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United States Department of Agriculture

Agricultural Research Service

Title: Seedbank Persistence of a Declining Giant Ragweed Population: Initial Results of a Long-Term Study

Authors
item Nordby, Dawn - UNIV OF ILLINOIS
item Williams, Martin
item Chee Sanford, Joanne

Submitted to: Weed Science Society of America Meeting Abstracts
Publication Type: Abstract Only
Publication Acceptance Date: November 5, 2004
Publication Date: February 7, 2005
Citation: Nordby, D.E., Williams, M.M., Chee-Sandford, J.C. 2005. Seedbank persistence of a declining giant ragweed population: Initial results of a long-term study[abstract]. Weed Science Society of America Meeting. Vol. 45:63.

Technical Abstract: A long-term study of giant ragweed (Ambrosia trifid) seedbank persistence was initiated in spring of 2002 at the Northern Illinois Agronomy Research Center near Dekalb. The study system is managed to prohibit seedbank additions, therefore focusing on seedbank losses from an initial giant ragweed population. The effects of two tillage types, conventional and no-till, are tested in both crops of a corn/soybean rotation. At the onset of the study and each succeeding fall, soil samples are collected and analyzed to determine seedbank density at depth increments of 0 to 2 cm, 2 to 6 cm, 6 to 12 cm, and 12 to 20 cm. Seedbank losses due to emergence are also monitored weekly from early April through August every year. While tillage has had no effect on total giant ragweed emergence to date, seedbank losses from emergence have been lower in soybeans compared to corn since inception. Conventional tillage had no effect on vertical distribution of giant ragweed seedbank in 2002, however by 2003, seedbank density was significantly lower in the 0 to 2cm depth in the tilled treatment compared to the other depths in the same treatment. No differences in vertical seedbank distribution in the no-till treatments were detected by fall of 2003, although 2004 data will be presented. Giant ragweed seedbank persistence will continue to be studied through at least 2008. Long-term evaluation of this project will increase our understanding of giant ragweed seedbank ecology and provide a study system for exploring the role of microbially-mediated seed decay.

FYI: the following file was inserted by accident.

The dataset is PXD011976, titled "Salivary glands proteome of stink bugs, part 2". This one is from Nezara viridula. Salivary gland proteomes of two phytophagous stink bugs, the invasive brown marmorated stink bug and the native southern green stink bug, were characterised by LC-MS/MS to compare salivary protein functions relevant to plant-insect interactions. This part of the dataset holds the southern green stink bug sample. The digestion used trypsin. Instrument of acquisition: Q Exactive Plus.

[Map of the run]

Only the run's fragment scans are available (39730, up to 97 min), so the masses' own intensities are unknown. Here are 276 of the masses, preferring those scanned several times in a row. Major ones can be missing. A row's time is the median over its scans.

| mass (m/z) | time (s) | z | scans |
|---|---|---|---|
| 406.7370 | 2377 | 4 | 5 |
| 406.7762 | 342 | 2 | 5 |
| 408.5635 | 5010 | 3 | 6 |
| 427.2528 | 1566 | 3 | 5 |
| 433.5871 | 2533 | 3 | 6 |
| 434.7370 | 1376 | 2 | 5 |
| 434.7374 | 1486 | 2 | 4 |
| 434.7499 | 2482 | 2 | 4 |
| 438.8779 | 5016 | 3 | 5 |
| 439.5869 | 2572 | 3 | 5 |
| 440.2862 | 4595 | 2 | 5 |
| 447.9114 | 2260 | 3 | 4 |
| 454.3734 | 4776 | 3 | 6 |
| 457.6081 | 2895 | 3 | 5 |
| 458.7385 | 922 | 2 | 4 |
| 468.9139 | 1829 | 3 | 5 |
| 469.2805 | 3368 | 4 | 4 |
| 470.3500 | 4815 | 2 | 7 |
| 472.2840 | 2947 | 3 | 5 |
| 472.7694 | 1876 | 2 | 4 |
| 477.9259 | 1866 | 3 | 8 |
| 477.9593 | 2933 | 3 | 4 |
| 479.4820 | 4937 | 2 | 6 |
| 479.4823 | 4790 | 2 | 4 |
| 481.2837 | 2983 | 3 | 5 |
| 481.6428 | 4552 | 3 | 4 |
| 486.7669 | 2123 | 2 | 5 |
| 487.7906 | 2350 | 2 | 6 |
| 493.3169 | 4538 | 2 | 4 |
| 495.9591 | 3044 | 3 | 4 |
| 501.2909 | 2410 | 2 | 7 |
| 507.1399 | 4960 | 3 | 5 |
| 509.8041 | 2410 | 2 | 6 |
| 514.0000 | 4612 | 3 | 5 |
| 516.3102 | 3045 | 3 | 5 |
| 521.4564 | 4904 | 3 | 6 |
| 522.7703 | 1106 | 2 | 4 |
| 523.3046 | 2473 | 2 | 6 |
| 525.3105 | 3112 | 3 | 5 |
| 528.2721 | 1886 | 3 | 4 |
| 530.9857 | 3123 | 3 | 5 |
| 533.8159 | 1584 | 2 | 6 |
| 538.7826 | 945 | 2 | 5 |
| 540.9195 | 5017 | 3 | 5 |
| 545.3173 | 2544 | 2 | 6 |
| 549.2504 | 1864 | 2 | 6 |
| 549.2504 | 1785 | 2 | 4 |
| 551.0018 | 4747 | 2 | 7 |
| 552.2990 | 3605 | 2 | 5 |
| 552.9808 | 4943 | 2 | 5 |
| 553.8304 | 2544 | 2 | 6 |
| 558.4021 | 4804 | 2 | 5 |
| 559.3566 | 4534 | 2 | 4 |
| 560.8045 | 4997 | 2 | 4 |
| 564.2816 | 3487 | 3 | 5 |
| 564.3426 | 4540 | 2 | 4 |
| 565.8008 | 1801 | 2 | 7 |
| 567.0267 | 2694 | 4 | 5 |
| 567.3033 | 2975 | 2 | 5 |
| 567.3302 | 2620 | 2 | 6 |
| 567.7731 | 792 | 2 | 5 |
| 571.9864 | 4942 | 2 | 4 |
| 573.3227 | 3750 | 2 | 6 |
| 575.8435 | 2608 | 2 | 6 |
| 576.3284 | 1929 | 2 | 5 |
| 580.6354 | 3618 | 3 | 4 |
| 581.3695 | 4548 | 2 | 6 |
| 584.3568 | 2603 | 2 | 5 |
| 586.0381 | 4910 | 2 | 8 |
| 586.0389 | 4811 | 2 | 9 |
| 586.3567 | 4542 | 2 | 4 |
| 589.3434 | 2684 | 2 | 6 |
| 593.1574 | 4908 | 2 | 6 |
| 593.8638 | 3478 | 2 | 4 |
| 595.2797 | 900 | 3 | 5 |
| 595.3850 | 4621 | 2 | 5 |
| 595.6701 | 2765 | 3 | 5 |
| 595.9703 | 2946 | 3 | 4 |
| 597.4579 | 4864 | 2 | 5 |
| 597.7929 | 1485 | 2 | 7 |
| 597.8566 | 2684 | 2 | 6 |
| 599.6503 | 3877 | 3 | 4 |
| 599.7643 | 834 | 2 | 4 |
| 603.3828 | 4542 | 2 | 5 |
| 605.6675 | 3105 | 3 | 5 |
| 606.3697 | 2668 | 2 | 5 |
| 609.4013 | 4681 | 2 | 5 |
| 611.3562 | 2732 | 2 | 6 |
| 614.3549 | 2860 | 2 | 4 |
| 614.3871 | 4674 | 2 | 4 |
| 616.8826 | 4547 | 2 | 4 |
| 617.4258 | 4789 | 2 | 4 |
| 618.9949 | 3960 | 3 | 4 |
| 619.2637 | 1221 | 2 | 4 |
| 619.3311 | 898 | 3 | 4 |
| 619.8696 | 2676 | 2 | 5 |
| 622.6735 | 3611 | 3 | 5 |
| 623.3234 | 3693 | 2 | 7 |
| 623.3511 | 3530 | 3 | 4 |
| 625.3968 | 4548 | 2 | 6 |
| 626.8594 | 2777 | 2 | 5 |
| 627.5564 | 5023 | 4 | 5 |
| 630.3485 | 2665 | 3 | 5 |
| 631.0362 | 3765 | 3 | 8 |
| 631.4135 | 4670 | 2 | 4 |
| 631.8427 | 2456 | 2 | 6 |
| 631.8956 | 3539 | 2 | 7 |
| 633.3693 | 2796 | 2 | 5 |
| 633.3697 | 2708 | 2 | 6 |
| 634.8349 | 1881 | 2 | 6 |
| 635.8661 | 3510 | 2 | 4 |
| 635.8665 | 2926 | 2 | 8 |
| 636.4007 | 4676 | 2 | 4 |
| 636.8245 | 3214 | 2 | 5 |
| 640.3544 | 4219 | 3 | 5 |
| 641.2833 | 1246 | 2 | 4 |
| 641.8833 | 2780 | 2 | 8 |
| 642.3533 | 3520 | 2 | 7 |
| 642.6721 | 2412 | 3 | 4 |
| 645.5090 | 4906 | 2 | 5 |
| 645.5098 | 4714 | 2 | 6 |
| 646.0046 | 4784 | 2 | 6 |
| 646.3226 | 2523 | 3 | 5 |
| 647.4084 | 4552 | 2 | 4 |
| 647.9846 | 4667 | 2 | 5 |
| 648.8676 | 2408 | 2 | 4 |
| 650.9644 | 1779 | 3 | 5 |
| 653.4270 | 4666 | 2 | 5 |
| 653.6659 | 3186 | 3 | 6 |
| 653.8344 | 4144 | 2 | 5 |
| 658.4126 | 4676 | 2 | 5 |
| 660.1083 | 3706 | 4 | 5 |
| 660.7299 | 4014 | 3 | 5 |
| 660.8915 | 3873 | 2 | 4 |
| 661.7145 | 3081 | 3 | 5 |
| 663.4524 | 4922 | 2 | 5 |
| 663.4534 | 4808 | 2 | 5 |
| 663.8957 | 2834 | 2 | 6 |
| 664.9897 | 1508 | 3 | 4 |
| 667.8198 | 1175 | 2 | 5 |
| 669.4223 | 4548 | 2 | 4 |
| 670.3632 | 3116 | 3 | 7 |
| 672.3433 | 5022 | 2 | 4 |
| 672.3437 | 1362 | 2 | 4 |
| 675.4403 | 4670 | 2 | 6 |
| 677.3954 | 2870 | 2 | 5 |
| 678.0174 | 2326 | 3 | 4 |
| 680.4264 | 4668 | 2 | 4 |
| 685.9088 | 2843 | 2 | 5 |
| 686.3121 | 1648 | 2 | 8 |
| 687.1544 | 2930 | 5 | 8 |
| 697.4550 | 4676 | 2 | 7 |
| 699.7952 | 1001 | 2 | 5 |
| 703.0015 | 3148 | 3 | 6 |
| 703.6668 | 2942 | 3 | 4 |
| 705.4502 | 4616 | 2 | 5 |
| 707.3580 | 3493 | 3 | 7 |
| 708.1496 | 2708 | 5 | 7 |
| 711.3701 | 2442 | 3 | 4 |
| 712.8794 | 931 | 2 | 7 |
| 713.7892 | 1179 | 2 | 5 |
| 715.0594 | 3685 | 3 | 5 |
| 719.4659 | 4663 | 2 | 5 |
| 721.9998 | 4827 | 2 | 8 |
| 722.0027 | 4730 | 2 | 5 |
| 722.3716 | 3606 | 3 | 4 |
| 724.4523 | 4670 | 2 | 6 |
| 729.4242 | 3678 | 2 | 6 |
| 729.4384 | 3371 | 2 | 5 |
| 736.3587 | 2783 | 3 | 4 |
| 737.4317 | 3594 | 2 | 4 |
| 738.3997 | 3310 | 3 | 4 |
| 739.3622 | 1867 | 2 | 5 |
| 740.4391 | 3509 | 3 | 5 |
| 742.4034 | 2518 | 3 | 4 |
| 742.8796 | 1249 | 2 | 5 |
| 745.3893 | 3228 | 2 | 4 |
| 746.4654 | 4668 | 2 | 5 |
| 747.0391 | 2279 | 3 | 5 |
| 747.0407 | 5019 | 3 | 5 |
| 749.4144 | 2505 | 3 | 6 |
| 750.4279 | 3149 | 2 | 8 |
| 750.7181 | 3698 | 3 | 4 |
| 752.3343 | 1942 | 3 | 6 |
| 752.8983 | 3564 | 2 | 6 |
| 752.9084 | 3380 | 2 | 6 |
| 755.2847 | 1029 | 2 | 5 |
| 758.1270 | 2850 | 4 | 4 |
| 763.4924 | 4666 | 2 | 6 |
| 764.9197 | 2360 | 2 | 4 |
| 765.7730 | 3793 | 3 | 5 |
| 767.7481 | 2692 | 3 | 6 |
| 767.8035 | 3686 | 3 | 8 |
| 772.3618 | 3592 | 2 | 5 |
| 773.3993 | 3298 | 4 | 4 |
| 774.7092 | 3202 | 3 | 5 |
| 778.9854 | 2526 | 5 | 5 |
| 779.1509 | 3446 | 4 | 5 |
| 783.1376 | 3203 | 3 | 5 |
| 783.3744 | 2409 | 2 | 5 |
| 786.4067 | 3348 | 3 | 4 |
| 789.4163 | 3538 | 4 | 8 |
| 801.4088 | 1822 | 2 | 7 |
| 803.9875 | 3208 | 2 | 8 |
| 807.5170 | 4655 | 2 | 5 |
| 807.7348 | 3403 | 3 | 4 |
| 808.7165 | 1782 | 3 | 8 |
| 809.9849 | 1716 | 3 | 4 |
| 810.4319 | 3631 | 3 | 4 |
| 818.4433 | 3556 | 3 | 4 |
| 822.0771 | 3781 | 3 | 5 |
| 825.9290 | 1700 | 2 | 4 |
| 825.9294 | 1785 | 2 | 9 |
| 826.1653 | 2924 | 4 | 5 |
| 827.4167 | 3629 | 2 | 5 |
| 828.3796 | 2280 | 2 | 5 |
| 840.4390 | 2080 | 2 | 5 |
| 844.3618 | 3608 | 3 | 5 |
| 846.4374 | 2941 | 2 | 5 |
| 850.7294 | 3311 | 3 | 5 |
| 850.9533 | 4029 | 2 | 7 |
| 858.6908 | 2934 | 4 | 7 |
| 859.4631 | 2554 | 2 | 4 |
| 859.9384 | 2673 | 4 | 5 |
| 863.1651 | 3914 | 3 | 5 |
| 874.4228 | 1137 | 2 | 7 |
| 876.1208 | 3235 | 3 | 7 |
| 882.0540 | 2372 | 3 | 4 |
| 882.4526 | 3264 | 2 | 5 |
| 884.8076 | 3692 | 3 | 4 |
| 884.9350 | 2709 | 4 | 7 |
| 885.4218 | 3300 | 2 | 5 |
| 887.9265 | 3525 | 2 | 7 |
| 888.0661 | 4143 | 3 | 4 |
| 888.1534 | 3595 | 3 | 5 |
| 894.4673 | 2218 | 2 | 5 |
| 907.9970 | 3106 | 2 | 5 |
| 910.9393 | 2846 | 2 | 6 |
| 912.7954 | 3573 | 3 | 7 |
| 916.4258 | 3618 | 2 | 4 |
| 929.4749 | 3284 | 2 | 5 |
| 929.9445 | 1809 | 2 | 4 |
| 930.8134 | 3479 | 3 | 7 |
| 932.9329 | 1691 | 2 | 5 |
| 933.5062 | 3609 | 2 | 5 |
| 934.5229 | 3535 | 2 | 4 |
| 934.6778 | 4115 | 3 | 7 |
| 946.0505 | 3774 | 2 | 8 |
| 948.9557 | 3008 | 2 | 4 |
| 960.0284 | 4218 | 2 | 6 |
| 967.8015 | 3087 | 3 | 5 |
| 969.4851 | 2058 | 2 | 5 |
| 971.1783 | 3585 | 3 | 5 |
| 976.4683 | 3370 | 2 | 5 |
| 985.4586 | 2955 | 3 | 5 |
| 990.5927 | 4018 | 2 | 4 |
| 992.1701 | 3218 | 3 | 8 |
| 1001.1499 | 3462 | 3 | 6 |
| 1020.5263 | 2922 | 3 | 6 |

Last Modified: 7/23/2014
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